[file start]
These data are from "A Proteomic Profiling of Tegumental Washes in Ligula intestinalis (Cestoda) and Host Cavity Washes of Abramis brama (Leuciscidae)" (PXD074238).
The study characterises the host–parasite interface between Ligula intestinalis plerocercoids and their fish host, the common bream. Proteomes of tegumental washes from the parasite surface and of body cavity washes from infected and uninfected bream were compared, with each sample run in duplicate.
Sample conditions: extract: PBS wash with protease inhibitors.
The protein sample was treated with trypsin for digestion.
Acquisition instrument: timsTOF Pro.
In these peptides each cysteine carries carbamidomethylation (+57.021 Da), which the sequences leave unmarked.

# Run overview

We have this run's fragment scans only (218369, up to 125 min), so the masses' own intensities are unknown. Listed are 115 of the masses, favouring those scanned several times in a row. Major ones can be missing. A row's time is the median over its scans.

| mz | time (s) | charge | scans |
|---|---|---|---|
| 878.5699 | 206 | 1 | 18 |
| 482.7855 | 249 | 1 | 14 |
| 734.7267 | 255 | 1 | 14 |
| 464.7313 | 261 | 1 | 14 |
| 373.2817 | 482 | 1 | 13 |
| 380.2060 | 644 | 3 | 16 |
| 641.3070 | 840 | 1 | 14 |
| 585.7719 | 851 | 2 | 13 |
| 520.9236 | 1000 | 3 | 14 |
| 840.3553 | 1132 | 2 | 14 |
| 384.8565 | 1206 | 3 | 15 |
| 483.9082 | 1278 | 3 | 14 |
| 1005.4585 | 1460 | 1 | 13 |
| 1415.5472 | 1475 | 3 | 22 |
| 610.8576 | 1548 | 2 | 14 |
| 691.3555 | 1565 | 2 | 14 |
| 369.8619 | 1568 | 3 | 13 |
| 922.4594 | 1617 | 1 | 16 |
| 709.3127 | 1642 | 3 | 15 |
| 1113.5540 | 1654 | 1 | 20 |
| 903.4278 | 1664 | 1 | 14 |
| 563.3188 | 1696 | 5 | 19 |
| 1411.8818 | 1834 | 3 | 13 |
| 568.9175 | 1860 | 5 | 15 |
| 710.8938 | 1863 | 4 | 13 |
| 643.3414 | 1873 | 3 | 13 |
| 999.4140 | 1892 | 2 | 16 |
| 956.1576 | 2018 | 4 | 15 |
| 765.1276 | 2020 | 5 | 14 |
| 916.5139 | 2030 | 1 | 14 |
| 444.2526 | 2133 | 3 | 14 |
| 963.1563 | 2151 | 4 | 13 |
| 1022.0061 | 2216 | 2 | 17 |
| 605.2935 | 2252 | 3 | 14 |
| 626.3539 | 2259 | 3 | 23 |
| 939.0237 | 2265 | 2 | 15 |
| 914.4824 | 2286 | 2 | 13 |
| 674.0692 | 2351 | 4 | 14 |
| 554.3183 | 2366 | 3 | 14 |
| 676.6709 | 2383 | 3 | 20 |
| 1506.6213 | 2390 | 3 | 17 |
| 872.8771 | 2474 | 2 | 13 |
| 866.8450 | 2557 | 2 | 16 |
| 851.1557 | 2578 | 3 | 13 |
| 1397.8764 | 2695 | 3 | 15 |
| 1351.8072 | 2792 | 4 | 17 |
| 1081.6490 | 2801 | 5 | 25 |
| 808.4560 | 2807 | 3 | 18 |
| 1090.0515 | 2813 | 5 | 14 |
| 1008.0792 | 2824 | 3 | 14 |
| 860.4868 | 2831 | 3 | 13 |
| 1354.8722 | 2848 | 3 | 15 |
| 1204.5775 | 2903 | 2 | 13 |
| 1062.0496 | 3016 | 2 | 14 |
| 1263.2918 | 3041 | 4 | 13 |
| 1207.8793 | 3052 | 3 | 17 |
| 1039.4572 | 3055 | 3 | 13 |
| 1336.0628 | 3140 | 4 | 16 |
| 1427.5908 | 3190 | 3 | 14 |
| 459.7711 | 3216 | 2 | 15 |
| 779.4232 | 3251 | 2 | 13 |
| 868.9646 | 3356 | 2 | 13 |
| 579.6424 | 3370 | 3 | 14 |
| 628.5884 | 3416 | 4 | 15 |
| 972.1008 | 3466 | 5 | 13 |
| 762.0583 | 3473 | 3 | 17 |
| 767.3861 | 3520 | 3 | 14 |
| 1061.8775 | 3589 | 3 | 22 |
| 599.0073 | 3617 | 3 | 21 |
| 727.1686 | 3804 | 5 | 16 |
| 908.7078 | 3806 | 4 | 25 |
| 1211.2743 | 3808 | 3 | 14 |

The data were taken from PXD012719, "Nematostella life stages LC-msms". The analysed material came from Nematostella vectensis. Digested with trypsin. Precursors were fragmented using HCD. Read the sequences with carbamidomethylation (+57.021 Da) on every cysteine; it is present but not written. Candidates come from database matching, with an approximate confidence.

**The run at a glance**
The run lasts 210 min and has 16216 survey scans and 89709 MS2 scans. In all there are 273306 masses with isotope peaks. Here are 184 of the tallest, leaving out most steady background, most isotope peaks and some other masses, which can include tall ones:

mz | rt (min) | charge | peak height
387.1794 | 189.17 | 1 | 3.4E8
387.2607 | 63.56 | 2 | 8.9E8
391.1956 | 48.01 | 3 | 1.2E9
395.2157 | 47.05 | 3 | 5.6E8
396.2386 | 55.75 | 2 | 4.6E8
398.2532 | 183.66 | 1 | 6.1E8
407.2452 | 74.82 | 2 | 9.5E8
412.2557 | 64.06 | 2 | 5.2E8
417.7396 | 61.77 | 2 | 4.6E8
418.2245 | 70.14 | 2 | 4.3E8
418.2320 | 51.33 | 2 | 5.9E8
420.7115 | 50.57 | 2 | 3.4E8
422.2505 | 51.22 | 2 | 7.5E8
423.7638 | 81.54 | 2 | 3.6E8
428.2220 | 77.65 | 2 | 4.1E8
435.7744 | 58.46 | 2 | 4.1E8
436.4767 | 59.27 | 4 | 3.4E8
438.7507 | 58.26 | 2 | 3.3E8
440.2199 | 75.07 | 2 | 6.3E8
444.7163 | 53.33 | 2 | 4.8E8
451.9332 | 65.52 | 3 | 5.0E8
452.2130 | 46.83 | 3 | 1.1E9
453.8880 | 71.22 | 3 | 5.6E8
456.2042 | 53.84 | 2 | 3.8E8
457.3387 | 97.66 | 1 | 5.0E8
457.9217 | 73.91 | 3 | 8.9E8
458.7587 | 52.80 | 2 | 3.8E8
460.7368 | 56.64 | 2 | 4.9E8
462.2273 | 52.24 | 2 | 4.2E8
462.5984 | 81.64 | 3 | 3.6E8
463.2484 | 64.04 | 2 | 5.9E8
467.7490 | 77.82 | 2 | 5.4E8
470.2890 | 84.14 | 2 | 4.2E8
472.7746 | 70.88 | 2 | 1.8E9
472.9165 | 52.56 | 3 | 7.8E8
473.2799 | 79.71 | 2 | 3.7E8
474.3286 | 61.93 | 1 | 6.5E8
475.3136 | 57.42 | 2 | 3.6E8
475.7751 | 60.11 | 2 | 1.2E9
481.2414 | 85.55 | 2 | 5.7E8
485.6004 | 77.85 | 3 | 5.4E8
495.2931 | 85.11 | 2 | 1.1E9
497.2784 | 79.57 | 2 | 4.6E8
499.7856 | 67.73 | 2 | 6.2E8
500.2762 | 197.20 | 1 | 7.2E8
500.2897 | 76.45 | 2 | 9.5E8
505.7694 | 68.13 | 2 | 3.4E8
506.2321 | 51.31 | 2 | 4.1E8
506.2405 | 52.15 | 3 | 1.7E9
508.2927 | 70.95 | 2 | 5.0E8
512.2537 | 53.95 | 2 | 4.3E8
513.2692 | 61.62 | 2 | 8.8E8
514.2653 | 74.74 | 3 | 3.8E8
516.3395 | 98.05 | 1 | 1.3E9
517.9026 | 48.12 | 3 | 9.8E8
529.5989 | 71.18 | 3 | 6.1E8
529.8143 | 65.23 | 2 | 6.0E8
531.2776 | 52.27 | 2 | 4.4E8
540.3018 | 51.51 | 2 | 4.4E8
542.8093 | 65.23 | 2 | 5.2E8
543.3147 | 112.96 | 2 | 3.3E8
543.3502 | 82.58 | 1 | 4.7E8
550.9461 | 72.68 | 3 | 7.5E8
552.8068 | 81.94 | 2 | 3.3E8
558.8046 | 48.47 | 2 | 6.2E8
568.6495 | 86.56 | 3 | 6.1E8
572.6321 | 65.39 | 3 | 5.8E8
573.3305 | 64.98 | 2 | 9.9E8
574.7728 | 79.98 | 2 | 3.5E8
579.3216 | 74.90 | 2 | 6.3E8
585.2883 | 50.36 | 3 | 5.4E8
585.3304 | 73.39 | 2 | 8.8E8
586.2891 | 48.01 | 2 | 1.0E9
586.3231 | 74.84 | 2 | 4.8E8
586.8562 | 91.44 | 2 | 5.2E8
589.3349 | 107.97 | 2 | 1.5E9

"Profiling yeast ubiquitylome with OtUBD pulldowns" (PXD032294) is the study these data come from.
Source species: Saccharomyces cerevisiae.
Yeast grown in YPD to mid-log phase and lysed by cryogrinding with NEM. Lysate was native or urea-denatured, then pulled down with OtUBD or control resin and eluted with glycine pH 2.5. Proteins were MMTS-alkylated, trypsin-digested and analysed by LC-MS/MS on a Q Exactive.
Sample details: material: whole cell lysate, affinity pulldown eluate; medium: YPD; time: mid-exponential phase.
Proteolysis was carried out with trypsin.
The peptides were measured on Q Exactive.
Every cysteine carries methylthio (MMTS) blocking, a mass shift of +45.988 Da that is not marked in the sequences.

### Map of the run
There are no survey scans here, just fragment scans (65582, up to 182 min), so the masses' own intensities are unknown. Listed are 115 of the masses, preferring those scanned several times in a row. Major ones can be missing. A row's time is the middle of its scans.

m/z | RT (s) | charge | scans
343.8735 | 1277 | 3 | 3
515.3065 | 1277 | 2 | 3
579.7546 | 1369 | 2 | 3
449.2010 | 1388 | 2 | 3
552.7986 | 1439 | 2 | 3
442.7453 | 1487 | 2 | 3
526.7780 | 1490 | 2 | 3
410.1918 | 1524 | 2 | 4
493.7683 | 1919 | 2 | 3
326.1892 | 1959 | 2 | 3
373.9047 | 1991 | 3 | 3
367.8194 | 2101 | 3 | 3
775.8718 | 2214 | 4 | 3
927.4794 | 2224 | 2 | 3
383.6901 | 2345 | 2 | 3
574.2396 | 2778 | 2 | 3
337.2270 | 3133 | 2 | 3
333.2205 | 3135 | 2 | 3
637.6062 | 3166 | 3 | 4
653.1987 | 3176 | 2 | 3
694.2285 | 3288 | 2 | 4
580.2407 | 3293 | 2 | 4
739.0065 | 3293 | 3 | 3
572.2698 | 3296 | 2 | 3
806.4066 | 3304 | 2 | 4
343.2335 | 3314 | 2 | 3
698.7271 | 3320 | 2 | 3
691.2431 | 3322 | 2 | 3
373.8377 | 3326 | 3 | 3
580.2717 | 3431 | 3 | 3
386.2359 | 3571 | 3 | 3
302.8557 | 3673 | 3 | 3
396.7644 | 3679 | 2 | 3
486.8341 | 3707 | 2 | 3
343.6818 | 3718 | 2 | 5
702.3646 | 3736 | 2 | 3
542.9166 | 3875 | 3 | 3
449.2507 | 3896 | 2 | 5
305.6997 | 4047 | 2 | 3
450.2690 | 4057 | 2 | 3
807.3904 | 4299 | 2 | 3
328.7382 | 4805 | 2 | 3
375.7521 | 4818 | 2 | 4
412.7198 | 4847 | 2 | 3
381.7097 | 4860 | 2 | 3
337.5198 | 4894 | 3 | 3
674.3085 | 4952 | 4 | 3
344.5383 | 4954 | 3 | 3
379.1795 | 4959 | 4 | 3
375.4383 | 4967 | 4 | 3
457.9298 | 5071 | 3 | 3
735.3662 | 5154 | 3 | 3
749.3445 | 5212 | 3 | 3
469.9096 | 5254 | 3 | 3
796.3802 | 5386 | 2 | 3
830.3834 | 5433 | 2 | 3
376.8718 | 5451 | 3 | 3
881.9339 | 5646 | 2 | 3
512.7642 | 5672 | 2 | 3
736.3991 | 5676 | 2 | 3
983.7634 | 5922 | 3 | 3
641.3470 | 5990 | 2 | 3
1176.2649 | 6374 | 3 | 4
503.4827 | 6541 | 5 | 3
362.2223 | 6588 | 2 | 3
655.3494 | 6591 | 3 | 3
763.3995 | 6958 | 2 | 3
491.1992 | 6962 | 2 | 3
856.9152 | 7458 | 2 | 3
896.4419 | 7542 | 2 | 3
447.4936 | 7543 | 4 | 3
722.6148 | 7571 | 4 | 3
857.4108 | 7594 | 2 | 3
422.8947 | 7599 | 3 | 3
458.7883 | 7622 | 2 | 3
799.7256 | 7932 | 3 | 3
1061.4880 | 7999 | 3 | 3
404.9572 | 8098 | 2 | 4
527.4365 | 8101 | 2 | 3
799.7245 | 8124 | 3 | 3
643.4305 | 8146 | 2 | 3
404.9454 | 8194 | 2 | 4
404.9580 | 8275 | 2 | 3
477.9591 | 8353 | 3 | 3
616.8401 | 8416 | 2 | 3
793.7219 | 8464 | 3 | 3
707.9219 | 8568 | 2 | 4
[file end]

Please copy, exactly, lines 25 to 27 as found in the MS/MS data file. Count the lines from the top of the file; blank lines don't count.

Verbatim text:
| 610.8576 | 1548 | 2 | 14 |
| 691.3555 | 1565 | 2 | 14 |
| 369.8619 | 1568 | 3 | 13 |